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24 Twenty-Four

    Thursday. Therapy, usually the only thing I did on Thursdays. Today, I was fixing bottles, changing diapers, organizing clothes and blankets and toys, trying to figure how the hell I'd gotten myself into this situation and how I was supposed to get out again. I still hadn't hunted, and Will hadn't answered the phone the last three times I called. I needed someone to watch the kid, but there was no one.

    Yesterday, rescuing Humphrey had seemed the good option, the only option. Now I could hear what my mother would say if she were here instead of in her kitchen in Florida, yelling at my father to leave that damn boat alone and come take out the trash. He kept the garage radio turned up.

    She would say, "Annie, dear, you've never had a hamster survive a week. You're the reason I don't even have houseplants. Or a son."

    Except in twenty years, I bet she'd bought some houseplants. Probably not in the first year, but before five had passed she would have realized that I might not be coming back. She would have vines growing up her own legs if she could manage it. There was no chance now of going back. Even if I thought they would understand what had happened, why their daughter hadn't changed since the day she disappeared from her apartment over the garage, I wouldn't go back. I wanted her to have her plants.

    Inez probably had new plants now, too. I hoped so.

    Humphrey lay on a blanket on the floor, surrounded by toys he didn't touch. He stared at the ceiling.

    I didn't know what else to do with Humphrey that evening, so I took him with me to Dr. Parrish's office.

    "I'm sorry," I said when I walked in. The thirst made my throat feel dry and prickled, as though I needed to cough.

    Dr. Parrish looked up, but it took his eyes a moment to travel from my face to the little wrapped bundle in my arms. "Well, who's this?" he asked. I sat down, and Dr. Parrish leaned forward to look into the blanket.

    "His name's Humphrey," I said. "He was adopted by some friends of mine, and they weren't...weren't able to keep caring for him."

    Dr. Parrish leaned back, his hands gripping the pencil and notepad in his lap. He examined me, and I thought Humphrey and I probably made an interesting tableau. The sad, lonely vampire and the tiny orphan.

    Finally, he said, "You can't just take custody of someone else's kid, Annie." But I knew what he was really saying: you can't have custody of a kid in your unstable condition.

    "They were biting him," I said. "What was I supposed to do, just leave him there? Besides, we'll be fine. I think my biggest challenge might be finding someone nice to take care of him while I...while I'm out." Bringing up hunting at this point didn't seem like the best idea.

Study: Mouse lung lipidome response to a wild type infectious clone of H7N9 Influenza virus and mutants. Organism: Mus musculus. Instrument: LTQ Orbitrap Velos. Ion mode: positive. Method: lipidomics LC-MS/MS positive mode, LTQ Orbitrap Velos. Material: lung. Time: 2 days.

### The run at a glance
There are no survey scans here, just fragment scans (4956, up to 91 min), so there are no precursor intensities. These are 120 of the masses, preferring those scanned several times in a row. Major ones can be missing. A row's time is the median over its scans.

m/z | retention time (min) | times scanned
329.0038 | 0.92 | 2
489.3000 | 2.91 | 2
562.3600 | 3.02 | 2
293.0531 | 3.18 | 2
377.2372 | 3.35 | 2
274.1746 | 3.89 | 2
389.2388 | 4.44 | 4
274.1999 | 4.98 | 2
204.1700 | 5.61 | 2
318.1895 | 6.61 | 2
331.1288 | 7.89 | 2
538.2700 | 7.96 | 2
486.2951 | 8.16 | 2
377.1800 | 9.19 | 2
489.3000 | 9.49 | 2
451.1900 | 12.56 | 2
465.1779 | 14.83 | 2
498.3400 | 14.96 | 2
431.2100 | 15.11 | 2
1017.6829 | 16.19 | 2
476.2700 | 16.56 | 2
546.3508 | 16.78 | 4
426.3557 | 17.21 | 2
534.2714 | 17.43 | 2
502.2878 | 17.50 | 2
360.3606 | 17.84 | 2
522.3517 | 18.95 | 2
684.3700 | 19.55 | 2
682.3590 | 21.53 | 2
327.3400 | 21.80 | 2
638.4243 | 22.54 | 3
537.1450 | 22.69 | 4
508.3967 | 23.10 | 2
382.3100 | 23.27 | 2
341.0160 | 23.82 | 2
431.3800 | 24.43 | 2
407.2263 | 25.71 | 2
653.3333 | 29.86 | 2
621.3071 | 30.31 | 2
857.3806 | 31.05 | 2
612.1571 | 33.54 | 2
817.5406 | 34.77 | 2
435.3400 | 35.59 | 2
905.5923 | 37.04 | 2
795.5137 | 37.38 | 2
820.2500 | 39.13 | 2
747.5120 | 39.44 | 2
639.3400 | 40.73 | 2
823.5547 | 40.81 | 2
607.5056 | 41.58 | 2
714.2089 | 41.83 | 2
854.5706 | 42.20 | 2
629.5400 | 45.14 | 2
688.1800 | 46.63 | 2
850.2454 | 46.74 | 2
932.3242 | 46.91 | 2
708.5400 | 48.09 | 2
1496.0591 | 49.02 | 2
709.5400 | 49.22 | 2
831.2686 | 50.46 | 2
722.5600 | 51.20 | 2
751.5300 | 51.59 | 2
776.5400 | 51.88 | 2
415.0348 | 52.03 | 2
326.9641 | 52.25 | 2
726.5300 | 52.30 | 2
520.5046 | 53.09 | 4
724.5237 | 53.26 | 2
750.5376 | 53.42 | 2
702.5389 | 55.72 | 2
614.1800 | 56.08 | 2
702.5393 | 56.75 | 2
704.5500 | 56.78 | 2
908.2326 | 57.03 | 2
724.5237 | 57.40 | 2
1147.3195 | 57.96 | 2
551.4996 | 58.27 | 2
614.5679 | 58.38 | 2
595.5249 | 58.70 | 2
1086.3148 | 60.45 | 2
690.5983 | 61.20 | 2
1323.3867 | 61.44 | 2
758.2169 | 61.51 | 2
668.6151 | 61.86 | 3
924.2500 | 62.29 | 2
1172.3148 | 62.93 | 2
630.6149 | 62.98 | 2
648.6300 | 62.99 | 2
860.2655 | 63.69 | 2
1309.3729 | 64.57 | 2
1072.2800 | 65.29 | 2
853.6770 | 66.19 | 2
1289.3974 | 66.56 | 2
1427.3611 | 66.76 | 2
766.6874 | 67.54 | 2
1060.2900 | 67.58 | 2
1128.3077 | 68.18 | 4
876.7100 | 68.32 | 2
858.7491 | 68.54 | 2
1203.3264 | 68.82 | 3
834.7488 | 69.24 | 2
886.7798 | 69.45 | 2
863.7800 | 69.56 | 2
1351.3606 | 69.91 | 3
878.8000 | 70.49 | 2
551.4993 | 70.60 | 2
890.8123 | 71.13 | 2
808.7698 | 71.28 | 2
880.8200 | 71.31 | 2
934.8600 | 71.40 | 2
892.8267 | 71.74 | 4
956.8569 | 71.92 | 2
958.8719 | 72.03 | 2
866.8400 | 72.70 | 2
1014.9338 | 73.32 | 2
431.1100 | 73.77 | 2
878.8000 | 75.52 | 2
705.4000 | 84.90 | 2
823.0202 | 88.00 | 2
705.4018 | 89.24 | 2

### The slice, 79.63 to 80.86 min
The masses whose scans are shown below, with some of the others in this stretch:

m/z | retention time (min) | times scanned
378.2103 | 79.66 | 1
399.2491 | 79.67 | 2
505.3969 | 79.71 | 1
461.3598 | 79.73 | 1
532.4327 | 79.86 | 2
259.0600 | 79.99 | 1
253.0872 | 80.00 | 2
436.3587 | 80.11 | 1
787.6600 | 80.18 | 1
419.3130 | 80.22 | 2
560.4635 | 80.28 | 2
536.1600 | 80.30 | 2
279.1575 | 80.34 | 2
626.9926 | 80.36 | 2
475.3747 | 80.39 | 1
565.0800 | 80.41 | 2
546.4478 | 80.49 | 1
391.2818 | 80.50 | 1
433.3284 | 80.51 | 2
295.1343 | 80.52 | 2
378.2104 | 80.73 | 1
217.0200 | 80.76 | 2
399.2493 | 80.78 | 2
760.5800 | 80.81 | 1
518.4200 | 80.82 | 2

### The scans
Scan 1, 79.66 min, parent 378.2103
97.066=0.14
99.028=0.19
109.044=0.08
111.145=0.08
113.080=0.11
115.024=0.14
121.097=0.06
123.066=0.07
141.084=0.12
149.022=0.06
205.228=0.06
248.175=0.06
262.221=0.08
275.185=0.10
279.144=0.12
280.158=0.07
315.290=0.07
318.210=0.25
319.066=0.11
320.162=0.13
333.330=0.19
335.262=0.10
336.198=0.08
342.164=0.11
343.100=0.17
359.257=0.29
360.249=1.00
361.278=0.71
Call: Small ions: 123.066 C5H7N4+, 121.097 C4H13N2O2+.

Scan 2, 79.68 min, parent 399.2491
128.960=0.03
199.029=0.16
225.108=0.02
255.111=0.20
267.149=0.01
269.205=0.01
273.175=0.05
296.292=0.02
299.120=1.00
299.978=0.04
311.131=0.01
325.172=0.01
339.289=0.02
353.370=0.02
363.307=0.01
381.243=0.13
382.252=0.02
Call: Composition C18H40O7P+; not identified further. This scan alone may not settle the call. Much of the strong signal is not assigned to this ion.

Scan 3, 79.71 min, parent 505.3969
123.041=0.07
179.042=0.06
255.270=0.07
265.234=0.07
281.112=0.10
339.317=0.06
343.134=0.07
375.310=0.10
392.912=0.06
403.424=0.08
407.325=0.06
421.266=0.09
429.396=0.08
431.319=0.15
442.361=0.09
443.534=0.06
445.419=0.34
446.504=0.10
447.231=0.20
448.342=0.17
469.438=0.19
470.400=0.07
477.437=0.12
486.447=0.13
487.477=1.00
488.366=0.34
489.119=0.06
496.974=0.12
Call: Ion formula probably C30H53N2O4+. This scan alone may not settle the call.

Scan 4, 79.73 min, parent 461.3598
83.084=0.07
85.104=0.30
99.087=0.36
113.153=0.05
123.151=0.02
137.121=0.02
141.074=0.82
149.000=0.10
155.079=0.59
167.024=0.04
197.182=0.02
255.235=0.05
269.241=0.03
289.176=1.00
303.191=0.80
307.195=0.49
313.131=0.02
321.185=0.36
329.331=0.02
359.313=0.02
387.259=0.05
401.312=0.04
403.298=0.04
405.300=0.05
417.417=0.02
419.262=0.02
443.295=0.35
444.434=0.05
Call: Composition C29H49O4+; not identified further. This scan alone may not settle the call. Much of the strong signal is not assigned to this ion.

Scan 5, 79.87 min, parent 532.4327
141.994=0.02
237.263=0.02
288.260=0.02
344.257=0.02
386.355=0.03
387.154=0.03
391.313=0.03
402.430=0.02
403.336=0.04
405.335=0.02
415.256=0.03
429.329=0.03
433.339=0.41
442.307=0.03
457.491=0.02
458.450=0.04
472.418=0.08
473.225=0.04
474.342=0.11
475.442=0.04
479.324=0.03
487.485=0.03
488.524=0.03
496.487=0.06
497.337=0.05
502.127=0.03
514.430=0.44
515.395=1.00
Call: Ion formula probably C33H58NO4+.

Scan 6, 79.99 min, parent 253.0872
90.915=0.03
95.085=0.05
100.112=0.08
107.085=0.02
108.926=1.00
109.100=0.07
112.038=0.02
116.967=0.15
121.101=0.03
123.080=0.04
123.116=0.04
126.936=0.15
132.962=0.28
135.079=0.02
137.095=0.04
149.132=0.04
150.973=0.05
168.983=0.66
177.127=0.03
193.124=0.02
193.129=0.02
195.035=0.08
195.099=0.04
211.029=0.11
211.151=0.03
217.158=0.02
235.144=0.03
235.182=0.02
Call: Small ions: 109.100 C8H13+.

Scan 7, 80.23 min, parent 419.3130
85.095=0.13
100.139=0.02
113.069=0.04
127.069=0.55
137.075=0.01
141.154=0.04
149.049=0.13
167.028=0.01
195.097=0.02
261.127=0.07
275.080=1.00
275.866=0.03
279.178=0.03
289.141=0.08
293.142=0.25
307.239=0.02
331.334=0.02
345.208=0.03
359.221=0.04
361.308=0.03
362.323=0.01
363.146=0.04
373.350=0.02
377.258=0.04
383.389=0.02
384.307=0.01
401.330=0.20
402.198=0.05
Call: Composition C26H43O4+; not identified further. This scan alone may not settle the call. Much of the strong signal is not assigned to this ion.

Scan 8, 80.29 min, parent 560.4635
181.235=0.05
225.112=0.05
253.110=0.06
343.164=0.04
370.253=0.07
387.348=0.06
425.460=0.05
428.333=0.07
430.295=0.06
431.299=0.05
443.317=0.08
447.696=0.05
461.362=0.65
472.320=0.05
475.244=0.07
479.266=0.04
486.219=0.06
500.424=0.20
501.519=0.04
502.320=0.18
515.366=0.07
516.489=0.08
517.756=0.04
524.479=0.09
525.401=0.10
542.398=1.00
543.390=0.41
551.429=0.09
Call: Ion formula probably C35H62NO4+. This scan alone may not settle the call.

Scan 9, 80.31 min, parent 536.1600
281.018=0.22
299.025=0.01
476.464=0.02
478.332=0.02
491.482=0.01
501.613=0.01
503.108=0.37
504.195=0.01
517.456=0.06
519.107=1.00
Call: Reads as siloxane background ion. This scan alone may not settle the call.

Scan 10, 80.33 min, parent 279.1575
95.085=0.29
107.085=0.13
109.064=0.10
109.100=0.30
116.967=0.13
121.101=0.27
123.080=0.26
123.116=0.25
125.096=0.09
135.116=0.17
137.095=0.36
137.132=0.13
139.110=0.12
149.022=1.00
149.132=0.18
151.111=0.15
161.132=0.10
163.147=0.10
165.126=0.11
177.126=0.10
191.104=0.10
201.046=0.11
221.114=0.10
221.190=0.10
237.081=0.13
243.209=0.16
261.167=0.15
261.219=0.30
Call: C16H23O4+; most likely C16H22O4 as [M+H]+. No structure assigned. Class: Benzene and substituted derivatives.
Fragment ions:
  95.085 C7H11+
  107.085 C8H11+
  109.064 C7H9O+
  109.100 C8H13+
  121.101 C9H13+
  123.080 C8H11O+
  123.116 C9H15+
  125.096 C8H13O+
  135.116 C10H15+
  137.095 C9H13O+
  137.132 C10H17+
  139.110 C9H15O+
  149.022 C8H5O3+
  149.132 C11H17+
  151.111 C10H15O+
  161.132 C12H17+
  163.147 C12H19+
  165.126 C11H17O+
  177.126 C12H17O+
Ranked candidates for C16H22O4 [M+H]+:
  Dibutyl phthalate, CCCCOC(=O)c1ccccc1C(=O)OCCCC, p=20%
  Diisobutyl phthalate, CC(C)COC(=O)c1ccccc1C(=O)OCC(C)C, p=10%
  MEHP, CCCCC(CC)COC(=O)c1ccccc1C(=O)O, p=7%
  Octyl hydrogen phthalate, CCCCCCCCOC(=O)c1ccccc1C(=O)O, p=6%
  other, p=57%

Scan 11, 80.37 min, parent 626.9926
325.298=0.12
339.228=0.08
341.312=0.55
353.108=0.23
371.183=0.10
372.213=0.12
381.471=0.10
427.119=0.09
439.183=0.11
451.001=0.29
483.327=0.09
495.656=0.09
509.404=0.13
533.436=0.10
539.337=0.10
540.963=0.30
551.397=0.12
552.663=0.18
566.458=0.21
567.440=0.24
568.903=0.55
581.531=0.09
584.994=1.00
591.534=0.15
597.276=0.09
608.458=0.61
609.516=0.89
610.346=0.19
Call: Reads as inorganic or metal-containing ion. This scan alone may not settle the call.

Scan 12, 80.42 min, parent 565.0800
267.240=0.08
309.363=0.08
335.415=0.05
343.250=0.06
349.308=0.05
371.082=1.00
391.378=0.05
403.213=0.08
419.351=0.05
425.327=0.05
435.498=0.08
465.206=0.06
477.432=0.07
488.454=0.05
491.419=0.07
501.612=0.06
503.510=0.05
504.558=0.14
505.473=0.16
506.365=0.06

"They were biting him," Dr. Parrish repeated. He stared at Humphrey. "Annie, you have to let social services take him."

    "I will when those bite marks heal. It's just too big a risk, handing over a baby with vampire teeth marks all over him. What if they investigate?"

    "Vampire teeth marks," he repeated. He shook his head and sighed and shifted position-every symbol of exasperation he could squeeze into that five second silence. "This isn't a game, Annie," he said. "I think you should let me take the baby."

    I didn't want to let my arms tighten around Humphrey, almost crushing him into my chest, but they did anyway, and Dr. Parrish saw it.

    I had to prove it to him.

    "I have to prove it to you," I said. He wouldn't understand anything until I did.

    He sank further into his chair.

    "Relax. I'm not going to bite you." I looked down at Humphrey and forced myself to think of a plan. I wished mirrors didn't reflect my face, wished for retractable fangs or an aversion to garlic or any of a thousand superstitions that could make this test easier.

    "Look at my skin," I told Dr. Parrish. "No blemish. No tan. Feel my wrist. No pulse."

    I shifted Humphrey to one arm and thrust the other one toward Dr. Parrish. He didn't move.

    I was close to assaulting him. I thought about shoving his head against my chest and asking if he heard a heartbeat there, but instead, I offered him my wrist again, holding it up to his face as though I expected him to see the absence of a pulse there.

    He wouldn't touch me. Psychologists apparently have rules about that.

    Proof. Proof.

    I stood, Humphrey still in my arms, moved to Dr. Parrish's desk, and grabbed the tiny pyramid paperweight from Dr. Parrish's desk.

    "Steel?" I asked.

    "Yeah," he said, "I think so." He was half-turned in his chair, watching me.

    I pressed the paperweight against my cheek. It tingled my face and fingertips, then prickled, then seared. I stared at Dr. Parrish, who looked uncomfortable until I dropped the pyramid back onto his desk.

    Then he could see the triangle of charred skin beside my mouth and the blackened fingers I held up for him to see.